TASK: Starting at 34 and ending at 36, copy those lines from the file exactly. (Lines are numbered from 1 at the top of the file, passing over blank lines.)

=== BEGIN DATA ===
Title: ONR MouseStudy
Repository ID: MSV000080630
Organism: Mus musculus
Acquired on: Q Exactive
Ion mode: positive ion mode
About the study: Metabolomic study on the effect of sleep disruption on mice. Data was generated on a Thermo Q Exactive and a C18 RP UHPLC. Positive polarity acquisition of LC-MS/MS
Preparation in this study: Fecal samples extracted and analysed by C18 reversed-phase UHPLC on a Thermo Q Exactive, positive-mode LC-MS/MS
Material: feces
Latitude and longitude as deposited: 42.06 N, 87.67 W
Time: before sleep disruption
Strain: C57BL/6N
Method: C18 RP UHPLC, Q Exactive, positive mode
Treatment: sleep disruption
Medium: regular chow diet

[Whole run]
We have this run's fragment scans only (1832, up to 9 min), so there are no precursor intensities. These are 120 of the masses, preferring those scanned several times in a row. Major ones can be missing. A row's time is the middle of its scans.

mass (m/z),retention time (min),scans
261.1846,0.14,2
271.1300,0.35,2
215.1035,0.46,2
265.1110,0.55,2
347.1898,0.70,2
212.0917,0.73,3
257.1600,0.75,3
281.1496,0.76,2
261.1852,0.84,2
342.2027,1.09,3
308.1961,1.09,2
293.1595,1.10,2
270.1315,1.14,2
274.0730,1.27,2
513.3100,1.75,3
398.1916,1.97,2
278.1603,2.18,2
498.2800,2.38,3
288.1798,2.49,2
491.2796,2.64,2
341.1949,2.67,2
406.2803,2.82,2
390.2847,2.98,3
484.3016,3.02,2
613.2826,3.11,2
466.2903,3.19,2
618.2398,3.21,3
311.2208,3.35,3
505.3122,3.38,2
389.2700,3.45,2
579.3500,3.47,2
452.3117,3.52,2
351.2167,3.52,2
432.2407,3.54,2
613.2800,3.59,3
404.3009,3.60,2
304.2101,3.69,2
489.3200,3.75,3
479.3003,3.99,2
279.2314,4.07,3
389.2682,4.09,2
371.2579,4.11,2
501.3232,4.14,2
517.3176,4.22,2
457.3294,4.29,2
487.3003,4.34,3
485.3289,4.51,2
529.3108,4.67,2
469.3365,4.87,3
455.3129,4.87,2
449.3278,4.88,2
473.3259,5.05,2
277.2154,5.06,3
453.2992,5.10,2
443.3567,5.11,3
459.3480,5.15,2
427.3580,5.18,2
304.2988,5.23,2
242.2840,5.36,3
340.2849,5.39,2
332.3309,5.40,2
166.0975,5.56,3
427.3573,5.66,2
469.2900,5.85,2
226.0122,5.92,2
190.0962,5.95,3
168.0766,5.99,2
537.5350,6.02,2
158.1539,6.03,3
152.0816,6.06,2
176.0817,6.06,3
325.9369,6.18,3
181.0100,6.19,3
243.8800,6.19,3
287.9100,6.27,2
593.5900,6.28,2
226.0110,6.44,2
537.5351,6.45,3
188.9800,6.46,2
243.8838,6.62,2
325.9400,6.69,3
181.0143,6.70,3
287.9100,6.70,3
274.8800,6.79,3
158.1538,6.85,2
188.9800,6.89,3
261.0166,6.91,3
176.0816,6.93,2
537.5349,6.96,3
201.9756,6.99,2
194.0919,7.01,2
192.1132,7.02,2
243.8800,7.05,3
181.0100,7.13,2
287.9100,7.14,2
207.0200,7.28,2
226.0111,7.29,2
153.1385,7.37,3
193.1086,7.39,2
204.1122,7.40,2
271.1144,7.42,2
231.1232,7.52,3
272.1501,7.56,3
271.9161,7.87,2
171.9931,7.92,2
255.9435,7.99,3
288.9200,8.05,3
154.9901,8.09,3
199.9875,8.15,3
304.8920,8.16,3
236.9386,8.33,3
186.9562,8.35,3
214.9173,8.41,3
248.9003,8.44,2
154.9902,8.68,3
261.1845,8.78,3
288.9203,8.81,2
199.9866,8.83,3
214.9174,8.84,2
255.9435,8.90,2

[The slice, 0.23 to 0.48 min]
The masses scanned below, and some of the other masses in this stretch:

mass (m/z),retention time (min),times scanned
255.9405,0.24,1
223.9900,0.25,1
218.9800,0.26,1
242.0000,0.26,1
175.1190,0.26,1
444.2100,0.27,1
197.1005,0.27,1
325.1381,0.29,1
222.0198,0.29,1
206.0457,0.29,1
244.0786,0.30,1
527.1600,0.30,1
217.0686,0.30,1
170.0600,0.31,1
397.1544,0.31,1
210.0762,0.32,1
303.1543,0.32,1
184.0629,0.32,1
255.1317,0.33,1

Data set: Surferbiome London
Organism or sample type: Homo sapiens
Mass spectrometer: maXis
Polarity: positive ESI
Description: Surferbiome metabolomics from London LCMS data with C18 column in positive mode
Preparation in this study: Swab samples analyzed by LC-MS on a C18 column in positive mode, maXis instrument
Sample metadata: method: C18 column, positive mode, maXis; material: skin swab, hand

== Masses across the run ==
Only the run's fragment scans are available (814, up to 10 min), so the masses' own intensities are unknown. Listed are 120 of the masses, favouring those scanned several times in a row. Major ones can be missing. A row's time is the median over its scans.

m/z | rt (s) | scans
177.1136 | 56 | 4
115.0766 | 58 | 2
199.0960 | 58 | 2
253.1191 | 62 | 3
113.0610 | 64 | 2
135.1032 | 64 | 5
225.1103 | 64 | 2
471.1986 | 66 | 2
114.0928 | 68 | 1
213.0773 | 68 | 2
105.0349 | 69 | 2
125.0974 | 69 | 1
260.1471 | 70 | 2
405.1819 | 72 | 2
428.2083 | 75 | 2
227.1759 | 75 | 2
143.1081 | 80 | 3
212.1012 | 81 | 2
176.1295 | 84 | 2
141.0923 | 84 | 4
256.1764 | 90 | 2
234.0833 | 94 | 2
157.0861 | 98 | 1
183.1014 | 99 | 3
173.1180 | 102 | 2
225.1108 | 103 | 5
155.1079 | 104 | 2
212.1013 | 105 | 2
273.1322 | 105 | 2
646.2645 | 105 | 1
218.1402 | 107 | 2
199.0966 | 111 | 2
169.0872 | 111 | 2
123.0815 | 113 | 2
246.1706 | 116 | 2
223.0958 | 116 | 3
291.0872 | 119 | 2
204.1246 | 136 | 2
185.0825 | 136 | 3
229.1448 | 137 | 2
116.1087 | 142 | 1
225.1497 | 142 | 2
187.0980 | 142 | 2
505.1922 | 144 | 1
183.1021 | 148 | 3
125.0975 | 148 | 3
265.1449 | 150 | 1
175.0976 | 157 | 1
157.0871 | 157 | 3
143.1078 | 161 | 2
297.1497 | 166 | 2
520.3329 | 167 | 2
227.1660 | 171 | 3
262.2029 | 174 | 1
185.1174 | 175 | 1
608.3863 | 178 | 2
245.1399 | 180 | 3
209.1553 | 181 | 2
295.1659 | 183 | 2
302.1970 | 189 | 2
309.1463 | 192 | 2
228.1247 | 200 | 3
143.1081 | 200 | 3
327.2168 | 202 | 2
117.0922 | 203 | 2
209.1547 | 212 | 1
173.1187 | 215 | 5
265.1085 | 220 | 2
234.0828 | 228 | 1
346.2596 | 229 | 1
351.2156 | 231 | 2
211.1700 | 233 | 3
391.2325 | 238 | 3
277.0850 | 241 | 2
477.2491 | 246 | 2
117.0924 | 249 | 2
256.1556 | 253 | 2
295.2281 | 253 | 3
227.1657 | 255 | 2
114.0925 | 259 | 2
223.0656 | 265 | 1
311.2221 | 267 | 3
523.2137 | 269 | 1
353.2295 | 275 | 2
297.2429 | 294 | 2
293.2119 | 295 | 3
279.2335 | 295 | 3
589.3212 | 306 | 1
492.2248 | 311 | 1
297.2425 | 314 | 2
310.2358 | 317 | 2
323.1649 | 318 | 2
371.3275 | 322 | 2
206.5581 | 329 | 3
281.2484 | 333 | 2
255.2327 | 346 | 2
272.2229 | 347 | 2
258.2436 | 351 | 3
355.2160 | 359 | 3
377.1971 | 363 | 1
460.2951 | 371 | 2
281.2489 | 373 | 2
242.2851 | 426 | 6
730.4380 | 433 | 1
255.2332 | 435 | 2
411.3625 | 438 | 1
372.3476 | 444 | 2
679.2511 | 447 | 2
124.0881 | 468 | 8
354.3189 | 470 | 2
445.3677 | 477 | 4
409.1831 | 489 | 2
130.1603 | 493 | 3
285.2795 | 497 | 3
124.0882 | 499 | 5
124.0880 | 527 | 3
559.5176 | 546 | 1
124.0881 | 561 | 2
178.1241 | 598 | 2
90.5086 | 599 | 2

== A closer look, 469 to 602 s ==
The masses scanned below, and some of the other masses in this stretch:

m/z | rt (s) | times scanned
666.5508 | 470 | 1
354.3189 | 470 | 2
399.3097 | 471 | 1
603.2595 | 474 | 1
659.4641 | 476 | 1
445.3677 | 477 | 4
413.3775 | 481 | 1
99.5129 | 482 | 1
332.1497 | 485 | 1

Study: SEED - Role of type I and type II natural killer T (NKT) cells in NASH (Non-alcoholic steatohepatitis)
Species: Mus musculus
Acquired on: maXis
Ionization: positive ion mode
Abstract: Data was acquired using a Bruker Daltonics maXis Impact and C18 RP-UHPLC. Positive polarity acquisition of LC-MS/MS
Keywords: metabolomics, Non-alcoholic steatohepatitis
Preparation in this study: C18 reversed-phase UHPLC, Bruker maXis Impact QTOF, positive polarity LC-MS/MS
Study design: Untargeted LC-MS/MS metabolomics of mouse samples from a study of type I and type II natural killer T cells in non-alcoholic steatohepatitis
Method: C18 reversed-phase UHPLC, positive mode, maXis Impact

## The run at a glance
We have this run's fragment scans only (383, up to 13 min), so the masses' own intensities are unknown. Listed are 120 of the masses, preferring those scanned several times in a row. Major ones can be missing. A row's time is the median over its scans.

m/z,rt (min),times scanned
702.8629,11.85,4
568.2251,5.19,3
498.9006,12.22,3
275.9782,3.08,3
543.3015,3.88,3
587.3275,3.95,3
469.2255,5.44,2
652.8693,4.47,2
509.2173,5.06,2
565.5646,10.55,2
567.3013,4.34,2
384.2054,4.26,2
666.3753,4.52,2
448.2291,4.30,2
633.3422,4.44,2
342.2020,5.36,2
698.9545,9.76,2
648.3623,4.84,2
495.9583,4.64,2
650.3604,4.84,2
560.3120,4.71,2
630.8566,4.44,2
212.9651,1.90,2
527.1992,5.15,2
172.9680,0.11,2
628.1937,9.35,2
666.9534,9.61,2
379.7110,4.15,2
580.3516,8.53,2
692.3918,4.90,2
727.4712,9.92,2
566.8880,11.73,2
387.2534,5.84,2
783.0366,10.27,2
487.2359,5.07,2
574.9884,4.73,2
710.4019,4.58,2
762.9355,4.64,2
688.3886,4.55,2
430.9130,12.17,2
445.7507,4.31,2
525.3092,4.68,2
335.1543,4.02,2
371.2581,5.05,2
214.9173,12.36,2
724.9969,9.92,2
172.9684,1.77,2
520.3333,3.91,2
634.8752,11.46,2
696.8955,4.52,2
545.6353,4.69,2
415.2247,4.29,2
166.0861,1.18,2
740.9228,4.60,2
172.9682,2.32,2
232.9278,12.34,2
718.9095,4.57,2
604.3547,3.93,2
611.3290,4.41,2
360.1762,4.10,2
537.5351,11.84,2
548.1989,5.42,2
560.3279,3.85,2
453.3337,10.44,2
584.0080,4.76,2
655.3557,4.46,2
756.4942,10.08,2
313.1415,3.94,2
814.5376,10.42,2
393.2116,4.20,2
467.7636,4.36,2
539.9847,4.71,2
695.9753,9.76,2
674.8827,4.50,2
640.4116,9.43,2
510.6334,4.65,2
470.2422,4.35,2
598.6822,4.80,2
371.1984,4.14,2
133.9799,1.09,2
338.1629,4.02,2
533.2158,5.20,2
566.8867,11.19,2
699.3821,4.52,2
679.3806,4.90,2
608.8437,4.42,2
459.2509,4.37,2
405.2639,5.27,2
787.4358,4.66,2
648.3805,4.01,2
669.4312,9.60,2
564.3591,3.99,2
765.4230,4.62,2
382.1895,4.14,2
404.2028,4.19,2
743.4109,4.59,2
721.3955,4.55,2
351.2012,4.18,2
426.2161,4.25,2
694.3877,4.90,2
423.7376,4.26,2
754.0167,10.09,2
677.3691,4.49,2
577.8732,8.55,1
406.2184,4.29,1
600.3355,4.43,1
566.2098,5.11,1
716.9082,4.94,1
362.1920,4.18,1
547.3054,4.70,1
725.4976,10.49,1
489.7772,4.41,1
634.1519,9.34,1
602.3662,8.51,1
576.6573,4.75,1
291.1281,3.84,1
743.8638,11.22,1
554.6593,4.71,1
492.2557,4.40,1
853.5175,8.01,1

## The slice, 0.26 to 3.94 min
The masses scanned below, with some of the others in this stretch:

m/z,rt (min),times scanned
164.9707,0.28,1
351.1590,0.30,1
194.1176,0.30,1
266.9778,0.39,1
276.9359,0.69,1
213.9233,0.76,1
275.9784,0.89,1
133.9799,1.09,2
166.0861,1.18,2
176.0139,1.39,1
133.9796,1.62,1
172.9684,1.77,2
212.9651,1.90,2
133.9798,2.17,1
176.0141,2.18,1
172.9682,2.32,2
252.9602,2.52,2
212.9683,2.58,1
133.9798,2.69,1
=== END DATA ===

278.1603,2.18,2
498.2800,2.38,3
288.1798,2.49,2